A good example is the legendary Manchester United midfield of the late 1990s and early 2000s: David Beckham, Roy Keane, Paul Scholes and Ryan Giggs. When Keane retired, most would have regarded him as the best of that quartet; now that status is held by Ryan Giggs, and many would put Scholes above Keane as well.

When Sky's Soccer Saturday pundits picked their all-time Premier League XI over Christmas, their midfield included Giggs but not Keane. When the Daily Telegraph recently published their list of the 100 greatest Premier League players, Giggs was first, Keane third, Scholes fifth and Beckham an insulting 21st.

A player's status can change during his career, too. During his time at United, particularly during the Treble season, Beckham was often more important to the team's success than Scholes and Giggs, yet now he is by far the least celebrated of that midfield.

Similarly, for most of his career, Keane was regarded as the No1. “If I was putting Roy Keane out there to represent Manchester United on a one against one, we'd win the Derby, the National, the Boat Race and anything else,” said Sir Alex Ferguson in 2002. "It's an incredible thing he's got.”
It's a thing his peers did not have. In a sense it feels churlish to criticise this quartet. They were the last great British and Irish midfield and arguably the best, so perfectly complementary that they could have been put together by boffins seeking the ultimate midfield: put simply, there was the crosser, the ballwinner, the passer and the dribbler. Yet it would also be immature to not observe when sentiment has warped received wisdom, in this case by placing Giggs above Keane.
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Part of the problem with such discussions is that the word 'overrated' has excessively negative connotations. It is possible to regard someone as absolutely brilliant and slightly overrated, like Giggs. Yet to criticise someone with his status is seen as sacrilegious.

The peculiar thing about Giggs is that his reputation grew as his performances declined. There is one simple reason for that: longevity. It is a slippery concept; while it is obviously quantifiable, it's also hard to precisely qualify its worth. It is worth far more with great players – just ask Emile Heskey – and rightly prompts a misty-eyed reverence. To play 963 games for Manchester United, as Giggs did, is astonishing. But it would be wrong to confuse longevity with consistency. Giggs and Scholes were not regulars in the side for the majority of their final years like, say, Javier Zanetti. It all depends on how much you value longevity. What is worth more: 480 games of Roy Keane or 963 games of Ryan Giggs?

Or, indeed, 480 games of early Ryan Giggs. There is an argument that he would have been a greater player had he finished in his twenties like George Best, such was his performance level up until then. In essence he had two careers. From 1991-92 to 2001-02, the last season in which he consistently twisted defenders' blood, he was frequently awesome. A mark of his true greatness was the extent to which he terrified European defenders, and particularly Juventus defenders. After that he became more of a squad player, and his role evolved.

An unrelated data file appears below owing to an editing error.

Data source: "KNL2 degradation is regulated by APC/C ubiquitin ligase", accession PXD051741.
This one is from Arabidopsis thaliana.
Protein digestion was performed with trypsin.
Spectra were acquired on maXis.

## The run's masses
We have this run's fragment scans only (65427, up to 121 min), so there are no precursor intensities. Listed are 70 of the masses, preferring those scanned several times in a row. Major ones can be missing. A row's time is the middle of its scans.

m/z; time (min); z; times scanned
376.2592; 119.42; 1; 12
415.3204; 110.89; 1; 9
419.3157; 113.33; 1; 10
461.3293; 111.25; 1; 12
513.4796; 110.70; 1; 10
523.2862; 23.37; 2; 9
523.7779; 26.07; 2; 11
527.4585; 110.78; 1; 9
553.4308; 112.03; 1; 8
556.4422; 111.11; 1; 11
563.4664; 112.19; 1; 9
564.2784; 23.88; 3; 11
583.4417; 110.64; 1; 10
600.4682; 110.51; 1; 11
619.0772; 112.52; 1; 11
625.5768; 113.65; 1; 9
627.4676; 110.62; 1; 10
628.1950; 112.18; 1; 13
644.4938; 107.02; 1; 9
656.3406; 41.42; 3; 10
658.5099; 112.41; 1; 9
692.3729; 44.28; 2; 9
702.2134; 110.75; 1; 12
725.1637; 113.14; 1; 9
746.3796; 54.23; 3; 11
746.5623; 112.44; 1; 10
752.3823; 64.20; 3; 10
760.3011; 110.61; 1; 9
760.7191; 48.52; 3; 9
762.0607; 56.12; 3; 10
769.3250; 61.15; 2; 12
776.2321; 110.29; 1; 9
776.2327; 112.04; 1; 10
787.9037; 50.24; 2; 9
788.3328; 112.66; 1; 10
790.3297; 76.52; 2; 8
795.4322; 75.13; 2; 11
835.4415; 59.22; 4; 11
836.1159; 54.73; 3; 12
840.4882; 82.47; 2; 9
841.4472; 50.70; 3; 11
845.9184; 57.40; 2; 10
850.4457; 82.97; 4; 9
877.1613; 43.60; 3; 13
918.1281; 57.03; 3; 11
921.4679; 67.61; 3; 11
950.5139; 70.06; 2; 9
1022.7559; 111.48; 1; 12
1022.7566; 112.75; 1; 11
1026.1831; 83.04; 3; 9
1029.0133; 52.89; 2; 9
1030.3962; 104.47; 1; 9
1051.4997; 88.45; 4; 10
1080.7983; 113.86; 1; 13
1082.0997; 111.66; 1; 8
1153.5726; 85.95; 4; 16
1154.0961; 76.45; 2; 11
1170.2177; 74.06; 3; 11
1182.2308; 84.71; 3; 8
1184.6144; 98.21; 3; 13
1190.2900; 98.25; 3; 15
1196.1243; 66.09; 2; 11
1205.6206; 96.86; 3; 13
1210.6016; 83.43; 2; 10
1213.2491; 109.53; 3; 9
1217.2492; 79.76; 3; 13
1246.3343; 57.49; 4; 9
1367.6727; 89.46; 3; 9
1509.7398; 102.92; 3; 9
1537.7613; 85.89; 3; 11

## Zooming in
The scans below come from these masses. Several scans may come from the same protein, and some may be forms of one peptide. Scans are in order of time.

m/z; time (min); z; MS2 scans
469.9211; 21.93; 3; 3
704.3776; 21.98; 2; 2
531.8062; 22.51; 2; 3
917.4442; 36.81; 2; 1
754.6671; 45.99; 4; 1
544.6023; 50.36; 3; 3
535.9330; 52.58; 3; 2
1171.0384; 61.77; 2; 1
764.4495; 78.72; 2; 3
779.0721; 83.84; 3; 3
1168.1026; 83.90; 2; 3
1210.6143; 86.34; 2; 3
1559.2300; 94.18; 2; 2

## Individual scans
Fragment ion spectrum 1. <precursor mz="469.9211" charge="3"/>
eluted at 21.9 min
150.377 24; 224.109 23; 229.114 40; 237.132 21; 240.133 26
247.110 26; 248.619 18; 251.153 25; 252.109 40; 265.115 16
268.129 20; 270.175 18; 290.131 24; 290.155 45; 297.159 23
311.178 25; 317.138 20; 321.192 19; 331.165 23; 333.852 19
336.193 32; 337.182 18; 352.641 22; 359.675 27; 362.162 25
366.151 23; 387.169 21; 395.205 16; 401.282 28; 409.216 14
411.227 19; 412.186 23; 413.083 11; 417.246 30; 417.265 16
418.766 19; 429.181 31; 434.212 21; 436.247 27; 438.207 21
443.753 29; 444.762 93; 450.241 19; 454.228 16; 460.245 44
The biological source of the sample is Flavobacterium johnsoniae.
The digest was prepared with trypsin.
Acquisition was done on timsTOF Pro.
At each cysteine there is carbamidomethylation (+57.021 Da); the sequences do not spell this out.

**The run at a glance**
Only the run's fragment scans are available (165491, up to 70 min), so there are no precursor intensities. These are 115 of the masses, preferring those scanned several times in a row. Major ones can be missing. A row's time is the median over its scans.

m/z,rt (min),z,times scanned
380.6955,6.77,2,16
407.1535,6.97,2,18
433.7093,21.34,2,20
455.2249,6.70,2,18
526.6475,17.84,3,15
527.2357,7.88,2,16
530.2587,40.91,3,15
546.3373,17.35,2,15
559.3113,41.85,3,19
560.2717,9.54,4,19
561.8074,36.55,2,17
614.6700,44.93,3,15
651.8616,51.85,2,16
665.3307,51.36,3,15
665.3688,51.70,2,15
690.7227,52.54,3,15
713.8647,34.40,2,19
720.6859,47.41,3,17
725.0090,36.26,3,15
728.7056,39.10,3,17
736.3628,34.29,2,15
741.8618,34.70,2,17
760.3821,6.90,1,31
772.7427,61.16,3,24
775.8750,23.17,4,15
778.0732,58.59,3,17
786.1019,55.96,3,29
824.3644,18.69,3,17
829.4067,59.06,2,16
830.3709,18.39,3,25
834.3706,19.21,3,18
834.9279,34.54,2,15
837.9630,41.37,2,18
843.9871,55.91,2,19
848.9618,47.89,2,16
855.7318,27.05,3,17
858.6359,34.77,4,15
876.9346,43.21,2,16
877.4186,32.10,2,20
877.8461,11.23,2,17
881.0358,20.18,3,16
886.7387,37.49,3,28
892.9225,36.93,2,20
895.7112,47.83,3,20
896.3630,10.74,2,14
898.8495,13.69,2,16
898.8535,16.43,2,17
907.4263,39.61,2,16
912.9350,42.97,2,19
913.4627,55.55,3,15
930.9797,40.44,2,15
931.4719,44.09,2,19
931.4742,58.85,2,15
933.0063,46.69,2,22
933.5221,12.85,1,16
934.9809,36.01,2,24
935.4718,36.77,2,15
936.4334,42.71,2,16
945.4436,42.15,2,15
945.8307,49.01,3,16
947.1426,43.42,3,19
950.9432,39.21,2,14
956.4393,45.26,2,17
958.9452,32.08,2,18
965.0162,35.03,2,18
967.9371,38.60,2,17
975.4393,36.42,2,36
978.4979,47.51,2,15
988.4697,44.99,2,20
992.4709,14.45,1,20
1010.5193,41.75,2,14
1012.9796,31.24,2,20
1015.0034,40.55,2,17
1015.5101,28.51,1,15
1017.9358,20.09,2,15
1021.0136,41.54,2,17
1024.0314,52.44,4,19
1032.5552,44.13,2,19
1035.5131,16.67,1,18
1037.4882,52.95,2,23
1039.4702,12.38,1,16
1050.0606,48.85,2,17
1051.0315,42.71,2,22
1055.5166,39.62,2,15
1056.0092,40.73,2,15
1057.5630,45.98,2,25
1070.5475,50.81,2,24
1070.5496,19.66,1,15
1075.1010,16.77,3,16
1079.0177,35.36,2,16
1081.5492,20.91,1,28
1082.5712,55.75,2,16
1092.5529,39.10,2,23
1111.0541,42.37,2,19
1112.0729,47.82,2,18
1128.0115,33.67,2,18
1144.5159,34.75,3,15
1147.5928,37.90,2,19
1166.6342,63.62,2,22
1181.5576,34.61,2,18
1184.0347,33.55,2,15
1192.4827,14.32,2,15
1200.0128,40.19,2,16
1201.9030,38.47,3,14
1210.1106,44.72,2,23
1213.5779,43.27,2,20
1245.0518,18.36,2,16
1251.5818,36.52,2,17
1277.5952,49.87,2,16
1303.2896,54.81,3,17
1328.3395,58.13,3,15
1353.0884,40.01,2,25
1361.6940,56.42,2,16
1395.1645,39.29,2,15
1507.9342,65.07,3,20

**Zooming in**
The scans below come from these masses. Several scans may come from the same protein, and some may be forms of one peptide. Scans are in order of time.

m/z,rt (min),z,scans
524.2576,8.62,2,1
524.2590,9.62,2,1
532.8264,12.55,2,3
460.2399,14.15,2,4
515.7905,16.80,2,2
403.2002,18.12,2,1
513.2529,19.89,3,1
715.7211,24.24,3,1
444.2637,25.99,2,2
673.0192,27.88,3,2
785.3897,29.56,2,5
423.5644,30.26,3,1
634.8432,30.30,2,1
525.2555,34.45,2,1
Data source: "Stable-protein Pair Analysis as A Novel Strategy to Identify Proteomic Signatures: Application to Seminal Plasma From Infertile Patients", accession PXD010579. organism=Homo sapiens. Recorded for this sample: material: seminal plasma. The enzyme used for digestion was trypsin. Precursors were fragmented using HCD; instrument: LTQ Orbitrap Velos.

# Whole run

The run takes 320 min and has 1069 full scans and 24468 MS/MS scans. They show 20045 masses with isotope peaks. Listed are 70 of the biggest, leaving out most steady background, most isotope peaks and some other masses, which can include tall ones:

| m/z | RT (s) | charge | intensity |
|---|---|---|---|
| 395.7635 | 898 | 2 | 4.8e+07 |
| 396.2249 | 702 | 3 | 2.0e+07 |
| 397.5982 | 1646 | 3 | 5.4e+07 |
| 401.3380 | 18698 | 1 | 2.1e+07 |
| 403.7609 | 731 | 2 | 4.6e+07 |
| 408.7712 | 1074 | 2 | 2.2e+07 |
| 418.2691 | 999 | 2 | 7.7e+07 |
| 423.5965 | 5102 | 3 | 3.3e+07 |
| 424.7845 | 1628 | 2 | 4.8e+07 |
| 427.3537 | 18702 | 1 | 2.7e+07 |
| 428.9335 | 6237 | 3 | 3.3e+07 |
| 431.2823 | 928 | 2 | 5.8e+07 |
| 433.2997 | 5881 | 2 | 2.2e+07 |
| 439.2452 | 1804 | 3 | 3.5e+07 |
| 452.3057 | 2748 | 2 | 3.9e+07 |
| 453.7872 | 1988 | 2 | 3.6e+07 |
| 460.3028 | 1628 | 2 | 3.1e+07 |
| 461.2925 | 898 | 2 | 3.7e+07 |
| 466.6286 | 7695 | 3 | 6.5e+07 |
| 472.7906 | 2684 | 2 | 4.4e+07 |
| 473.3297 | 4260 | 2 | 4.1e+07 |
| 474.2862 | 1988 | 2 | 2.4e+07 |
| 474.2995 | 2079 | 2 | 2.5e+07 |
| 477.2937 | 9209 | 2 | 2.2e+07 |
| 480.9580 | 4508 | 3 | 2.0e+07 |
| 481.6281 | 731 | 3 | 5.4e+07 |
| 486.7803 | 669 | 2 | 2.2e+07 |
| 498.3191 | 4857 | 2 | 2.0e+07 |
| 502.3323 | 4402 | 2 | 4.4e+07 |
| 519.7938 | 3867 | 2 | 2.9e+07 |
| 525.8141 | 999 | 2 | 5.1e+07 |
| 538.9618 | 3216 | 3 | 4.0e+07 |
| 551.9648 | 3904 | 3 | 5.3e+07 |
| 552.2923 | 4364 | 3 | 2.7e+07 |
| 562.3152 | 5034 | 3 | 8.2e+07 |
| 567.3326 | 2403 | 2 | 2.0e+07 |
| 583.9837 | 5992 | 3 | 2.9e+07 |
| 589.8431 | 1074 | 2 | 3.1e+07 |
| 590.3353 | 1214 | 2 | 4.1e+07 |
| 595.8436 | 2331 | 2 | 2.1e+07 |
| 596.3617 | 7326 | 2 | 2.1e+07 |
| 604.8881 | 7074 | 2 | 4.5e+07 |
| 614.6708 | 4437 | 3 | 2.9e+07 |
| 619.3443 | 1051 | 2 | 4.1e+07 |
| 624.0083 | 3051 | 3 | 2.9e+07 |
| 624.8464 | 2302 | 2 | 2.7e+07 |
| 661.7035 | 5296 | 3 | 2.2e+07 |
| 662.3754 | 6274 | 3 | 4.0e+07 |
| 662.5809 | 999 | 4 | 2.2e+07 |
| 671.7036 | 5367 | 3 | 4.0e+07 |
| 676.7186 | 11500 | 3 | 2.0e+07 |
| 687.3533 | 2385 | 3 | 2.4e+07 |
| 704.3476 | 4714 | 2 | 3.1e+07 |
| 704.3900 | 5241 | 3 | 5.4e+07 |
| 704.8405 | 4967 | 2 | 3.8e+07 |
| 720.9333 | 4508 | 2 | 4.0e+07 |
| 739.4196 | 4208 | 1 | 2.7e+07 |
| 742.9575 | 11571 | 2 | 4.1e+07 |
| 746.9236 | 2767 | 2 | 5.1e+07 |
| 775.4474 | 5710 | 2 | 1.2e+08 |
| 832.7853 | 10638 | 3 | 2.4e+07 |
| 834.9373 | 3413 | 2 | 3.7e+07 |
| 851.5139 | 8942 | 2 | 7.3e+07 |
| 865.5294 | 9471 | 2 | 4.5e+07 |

The second half of Giggs's career was a strikingly mixed bag. There were some great spells – the winter of 2004-05; a strong 2006-07 season; a staggering performance against Chelsea in 2008-09, which led to his sentimental Player of the Year and Sports Personality of the Year awards; and an exceptional few months at the end of 2010-11 season – yet there were also some big dips of form and listless, entitled performances. He had a number of absolute shockers.
Two of them came in the Champions League finals against Barcelona in 2009 and 2011, when he went AWOL despite being in good form at the time. The fact he created Wayne Rooney's goal in the latter should not disguise a horrible performance. As long ago as 2005, a young Darren Fletcher was selected ahead of Giggs for the FA Cup final against Arsenal, and nobody really batted an eyelid. The same was true when Nicky Butt was regularly preferred to Scholes for the toughest games during United's Treble season.

Keane was never omitted from a big game, not even when the pesky foreigner rule was in place in the European Cup, not even when his legs started to go in his last 12 months at Old Trafford. The matches he did miss, when he was rested, reaffirmed his importance because United often lost stupid games: at home to Middlesbrough in 2001-02, a hugely damaging defeat in the title race, and at home to Fulham in 2003-04 for example. Keane may not be the best Premier League player ever - Cristiano Ronaldo surely takes that honour - but he's certainly the most influential, an endless well of conviction and mental strength from which his team-mates took inspiration. Whereas Giggs' performance level fluctuated wildly, Keane was a monster of consistency who had a profound influence on most games he played. His mean, median and mode performances were significantly higher than those of Giggs and Scholes.

There are multiple reasons why a player's reputation might change in the twilight of his career or after retirement. When we pick an all-time Premier League XI, the lack of credible rivals in Giggs' position as compared to Keane - albeit with a respectful nod to Robert Pires - makes him stand out more. The fact Keane has fallen out so bitterly with Ferguson will consciously or unconsciously colour many perceptions. He is no longer part of the family whereas Giggs and Scholes flout their top-red credentials all the time.

The upshot is that history has been rewritten. It's a personal opinion that it needs to be rewritten again to let the record show that, while Giggs and Scholes were great players, Keane was an all-time great.
- Rob Smyth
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